Update: corrected for Molar mass of CO2 (44 not 41)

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### 23 Responses to The Atmosphere is getting heavier

1. Ron Graf says:

“The retention of CO2 emissions is stable at about 42%, so about half of the excess is absorbed each year. This fraction has not noticeably changed for several decades. “

Clive, do you have some good references for determining the ocean and other sinks’ rate of uptake and what the kinetics are as the concentrations shift further off equilibrium? I am guessing the equilibrium is dynamic with the rate of ocean overturning, particularly at the arctic down-welling zones. Judging from the paleo record of range I am guessing the current equilibrium is with a ~300ppm atmosphere. When fossil fuel emissions stop or the temperature gets cooler this level should slowly sink and thus speed the kinetics of the carbon sink, especially if there is carbon fixing biological elements in the oceans.

Do you think the CMIP models accurately model ocean uptake of CO2 for the RCP8.5 and other simulations?

• Clive Best says:

Ron,

I have the book by David Archer – The Carbon Cycle which is good because not only does it describe what we do know it also highlights just how much we still don’t know. The basic premise is that over geological times the carbon cycle acts to stabilize and regulate the earth’s climate. This is mainly because the weathering of rocks is temperature dependent. This means that no matter how much CO2 humans emit the atmosphere and climate will recover over a period of tens of thousands of years. However we are in a glacial cycle so there is no single stable value for CO2 levels.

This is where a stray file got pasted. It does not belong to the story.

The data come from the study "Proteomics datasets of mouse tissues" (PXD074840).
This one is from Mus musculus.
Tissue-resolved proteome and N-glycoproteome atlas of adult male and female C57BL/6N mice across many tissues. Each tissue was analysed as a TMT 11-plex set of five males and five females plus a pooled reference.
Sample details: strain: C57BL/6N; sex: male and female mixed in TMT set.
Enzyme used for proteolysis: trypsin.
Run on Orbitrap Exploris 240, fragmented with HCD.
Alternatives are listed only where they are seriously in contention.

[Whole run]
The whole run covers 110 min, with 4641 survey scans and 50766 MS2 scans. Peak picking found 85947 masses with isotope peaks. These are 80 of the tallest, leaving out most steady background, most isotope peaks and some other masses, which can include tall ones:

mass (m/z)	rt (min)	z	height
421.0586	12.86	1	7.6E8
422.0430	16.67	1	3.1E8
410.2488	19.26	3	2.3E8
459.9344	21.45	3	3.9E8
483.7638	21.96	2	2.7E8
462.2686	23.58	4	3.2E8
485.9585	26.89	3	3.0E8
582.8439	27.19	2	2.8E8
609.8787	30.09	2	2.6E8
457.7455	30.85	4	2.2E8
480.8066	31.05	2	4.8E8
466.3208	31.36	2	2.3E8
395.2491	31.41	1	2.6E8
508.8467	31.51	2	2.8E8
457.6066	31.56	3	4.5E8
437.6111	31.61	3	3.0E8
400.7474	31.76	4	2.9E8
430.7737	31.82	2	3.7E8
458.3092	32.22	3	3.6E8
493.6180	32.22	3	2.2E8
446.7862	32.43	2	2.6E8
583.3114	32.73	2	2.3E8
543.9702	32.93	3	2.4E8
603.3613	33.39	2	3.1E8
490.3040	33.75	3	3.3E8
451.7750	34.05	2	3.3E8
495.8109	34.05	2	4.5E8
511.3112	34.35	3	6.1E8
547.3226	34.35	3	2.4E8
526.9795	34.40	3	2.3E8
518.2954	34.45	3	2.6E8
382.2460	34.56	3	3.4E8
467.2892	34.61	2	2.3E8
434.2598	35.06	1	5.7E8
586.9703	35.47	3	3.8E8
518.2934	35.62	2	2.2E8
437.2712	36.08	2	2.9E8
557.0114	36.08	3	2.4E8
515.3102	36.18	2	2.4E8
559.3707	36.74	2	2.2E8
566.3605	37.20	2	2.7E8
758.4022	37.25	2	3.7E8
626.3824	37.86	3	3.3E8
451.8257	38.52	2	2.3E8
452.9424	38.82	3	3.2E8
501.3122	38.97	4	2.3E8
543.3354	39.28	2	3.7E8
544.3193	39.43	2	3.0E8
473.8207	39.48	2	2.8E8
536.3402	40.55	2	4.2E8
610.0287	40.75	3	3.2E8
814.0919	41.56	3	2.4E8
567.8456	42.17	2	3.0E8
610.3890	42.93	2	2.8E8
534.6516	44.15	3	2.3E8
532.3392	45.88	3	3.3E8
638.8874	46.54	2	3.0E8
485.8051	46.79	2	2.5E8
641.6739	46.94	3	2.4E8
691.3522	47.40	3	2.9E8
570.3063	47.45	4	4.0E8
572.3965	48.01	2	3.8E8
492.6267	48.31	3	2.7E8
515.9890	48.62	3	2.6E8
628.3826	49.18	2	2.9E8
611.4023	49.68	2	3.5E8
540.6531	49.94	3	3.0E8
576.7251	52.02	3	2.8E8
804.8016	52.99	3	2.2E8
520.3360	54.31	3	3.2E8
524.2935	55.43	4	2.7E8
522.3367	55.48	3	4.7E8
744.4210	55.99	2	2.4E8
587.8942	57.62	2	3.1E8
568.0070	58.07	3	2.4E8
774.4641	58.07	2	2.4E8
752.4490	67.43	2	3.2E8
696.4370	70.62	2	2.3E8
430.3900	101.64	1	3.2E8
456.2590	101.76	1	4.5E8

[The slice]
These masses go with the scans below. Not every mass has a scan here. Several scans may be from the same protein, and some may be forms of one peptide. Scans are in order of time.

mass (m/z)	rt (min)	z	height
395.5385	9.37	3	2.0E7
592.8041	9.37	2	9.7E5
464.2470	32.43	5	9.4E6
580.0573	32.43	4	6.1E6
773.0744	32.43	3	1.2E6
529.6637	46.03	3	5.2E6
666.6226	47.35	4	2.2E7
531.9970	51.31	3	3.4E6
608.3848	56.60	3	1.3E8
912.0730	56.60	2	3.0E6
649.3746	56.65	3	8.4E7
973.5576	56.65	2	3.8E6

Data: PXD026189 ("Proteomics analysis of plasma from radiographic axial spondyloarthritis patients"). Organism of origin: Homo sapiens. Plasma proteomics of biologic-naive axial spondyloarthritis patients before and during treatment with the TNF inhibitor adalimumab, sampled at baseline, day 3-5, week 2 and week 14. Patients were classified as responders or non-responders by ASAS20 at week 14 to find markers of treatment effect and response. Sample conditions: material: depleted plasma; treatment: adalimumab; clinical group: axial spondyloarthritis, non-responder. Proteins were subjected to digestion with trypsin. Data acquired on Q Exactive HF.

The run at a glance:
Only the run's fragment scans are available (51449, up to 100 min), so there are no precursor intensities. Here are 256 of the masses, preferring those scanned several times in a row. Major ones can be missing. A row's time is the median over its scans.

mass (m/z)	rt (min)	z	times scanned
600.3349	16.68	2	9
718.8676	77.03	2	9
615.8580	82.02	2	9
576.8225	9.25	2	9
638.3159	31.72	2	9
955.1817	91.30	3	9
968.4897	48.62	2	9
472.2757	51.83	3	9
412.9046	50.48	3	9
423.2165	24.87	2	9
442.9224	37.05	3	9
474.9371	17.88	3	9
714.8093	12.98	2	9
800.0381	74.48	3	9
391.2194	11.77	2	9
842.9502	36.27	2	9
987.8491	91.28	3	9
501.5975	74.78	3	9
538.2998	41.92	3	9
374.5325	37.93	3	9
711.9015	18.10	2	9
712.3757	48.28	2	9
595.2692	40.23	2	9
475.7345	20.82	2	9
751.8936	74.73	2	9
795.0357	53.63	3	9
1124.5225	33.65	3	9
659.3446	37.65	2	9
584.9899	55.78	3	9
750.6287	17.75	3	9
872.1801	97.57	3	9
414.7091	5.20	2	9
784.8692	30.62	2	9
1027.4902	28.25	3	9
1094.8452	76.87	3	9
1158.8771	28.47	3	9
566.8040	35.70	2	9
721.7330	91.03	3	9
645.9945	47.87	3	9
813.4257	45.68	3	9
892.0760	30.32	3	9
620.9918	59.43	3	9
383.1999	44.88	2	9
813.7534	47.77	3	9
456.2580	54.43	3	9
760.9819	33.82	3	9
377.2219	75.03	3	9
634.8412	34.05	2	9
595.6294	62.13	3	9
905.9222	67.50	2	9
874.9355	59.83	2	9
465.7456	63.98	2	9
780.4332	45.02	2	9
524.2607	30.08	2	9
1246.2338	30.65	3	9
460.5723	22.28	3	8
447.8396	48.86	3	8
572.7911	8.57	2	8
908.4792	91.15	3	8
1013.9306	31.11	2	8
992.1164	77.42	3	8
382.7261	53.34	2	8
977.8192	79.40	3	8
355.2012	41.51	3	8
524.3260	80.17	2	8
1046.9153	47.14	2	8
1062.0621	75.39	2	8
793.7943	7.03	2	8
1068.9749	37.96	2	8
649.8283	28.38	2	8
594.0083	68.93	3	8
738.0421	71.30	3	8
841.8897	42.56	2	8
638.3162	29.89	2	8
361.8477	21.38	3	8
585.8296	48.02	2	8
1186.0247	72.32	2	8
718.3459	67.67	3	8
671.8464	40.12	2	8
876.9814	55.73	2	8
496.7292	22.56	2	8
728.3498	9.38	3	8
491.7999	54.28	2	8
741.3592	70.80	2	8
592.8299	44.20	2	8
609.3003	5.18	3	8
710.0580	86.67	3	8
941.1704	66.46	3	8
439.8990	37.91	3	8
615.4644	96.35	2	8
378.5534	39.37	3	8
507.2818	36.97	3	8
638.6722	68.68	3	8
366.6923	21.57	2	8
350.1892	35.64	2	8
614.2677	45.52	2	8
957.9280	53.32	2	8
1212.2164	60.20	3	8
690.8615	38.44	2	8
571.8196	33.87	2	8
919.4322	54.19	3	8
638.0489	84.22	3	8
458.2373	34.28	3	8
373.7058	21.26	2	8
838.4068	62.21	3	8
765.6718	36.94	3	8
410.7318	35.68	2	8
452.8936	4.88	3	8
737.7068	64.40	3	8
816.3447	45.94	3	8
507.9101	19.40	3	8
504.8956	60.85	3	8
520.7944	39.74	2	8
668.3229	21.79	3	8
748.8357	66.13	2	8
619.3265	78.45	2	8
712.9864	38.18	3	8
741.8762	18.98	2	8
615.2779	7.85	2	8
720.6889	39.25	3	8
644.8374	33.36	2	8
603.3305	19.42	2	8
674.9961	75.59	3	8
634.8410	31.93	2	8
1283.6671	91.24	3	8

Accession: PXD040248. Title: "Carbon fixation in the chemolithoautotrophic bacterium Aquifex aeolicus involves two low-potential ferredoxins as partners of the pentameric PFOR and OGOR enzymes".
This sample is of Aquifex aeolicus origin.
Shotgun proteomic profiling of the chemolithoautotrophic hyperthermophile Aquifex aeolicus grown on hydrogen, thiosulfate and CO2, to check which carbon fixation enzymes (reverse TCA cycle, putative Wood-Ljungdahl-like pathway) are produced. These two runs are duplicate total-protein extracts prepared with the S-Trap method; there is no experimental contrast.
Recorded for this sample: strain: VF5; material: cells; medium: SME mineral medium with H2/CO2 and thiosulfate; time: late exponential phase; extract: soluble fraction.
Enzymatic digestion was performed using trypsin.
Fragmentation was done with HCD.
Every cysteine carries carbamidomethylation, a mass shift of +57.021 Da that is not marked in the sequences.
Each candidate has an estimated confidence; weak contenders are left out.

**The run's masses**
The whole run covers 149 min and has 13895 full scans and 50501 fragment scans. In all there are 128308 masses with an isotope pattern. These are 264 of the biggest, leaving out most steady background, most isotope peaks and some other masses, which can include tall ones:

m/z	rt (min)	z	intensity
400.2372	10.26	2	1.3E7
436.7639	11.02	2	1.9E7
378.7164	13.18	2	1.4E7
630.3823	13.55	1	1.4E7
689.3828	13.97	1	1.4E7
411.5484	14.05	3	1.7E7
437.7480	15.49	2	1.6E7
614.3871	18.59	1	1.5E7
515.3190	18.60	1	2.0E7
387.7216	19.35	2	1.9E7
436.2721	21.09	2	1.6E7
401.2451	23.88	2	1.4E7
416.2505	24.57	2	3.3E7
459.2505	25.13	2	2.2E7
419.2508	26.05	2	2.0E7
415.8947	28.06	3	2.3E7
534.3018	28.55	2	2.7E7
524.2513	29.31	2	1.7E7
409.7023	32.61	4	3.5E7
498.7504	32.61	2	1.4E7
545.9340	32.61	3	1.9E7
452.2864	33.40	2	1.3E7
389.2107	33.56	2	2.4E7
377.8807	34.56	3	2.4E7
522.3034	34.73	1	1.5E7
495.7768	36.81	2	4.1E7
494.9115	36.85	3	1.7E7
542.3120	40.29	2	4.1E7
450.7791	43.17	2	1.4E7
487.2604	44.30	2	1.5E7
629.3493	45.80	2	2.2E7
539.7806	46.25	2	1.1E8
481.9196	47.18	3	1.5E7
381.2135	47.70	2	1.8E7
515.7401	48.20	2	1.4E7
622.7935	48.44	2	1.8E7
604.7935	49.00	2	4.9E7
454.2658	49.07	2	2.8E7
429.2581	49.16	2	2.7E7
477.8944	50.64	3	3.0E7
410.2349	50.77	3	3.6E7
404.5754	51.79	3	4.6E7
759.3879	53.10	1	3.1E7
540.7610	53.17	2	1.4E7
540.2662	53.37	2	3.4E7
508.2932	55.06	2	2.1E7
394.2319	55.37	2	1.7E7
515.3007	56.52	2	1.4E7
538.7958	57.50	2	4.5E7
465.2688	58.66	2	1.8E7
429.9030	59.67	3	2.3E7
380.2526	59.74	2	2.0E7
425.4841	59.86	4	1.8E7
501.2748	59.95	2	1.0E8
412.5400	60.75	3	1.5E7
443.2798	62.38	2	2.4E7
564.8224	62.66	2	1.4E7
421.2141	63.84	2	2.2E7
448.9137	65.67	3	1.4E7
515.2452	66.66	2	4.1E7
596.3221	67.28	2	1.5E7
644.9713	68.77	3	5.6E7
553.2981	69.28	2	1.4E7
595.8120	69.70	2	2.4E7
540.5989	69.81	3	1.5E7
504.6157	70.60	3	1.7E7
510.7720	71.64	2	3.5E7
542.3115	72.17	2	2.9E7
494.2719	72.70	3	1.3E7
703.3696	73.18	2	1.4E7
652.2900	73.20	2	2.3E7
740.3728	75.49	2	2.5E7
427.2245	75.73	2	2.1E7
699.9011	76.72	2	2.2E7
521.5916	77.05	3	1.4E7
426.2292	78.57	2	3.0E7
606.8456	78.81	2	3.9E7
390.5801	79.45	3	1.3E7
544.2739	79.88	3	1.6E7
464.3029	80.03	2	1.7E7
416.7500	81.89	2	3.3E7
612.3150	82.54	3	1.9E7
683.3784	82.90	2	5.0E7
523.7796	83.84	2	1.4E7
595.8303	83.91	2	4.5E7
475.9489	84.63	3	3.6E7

About 50 million years ago there was a sudden release of CO2 roughly equal to the burning of all known reserves of fossil fuels. This is the Paleocene-Eocene Thermal Maximum – PETM.

Currently half our emissions are seemingly absorbed in the surface zone of the oceans and this doesn’t seem to have saturated yet. If we can just stop increasing emissions and either hold them constant at some (reduced) level then (I think) CO2 levels will eventually stabilize.

I suspect all CMIP5 models use the BERN model which has 3 independent lifetimes and a constant value. This constant term implies that 22% of emissions will remain forever which is clearly incorrect as the PETM shows. With a single lifetime you can show that levels must stabilize. see : http://clivebest.com/blog/?p=2391

2. Javier says:

We tend to believe that conditions on Earth are ideal just when modern civilized man showed up a few centuries ago. This is pure anthropocentrism. Everything indicates that conditions on Earth have deteriorated progressively to the sorry state of the Quaternary.

Over the last 30 million years plants have had to evolve numerous times a mechanism to survive the low CO2 levels of the atmosphere, resulting in plants that can increase their internal CO2 pressure and thrive in the harsh low CO2 levels of glacial periods.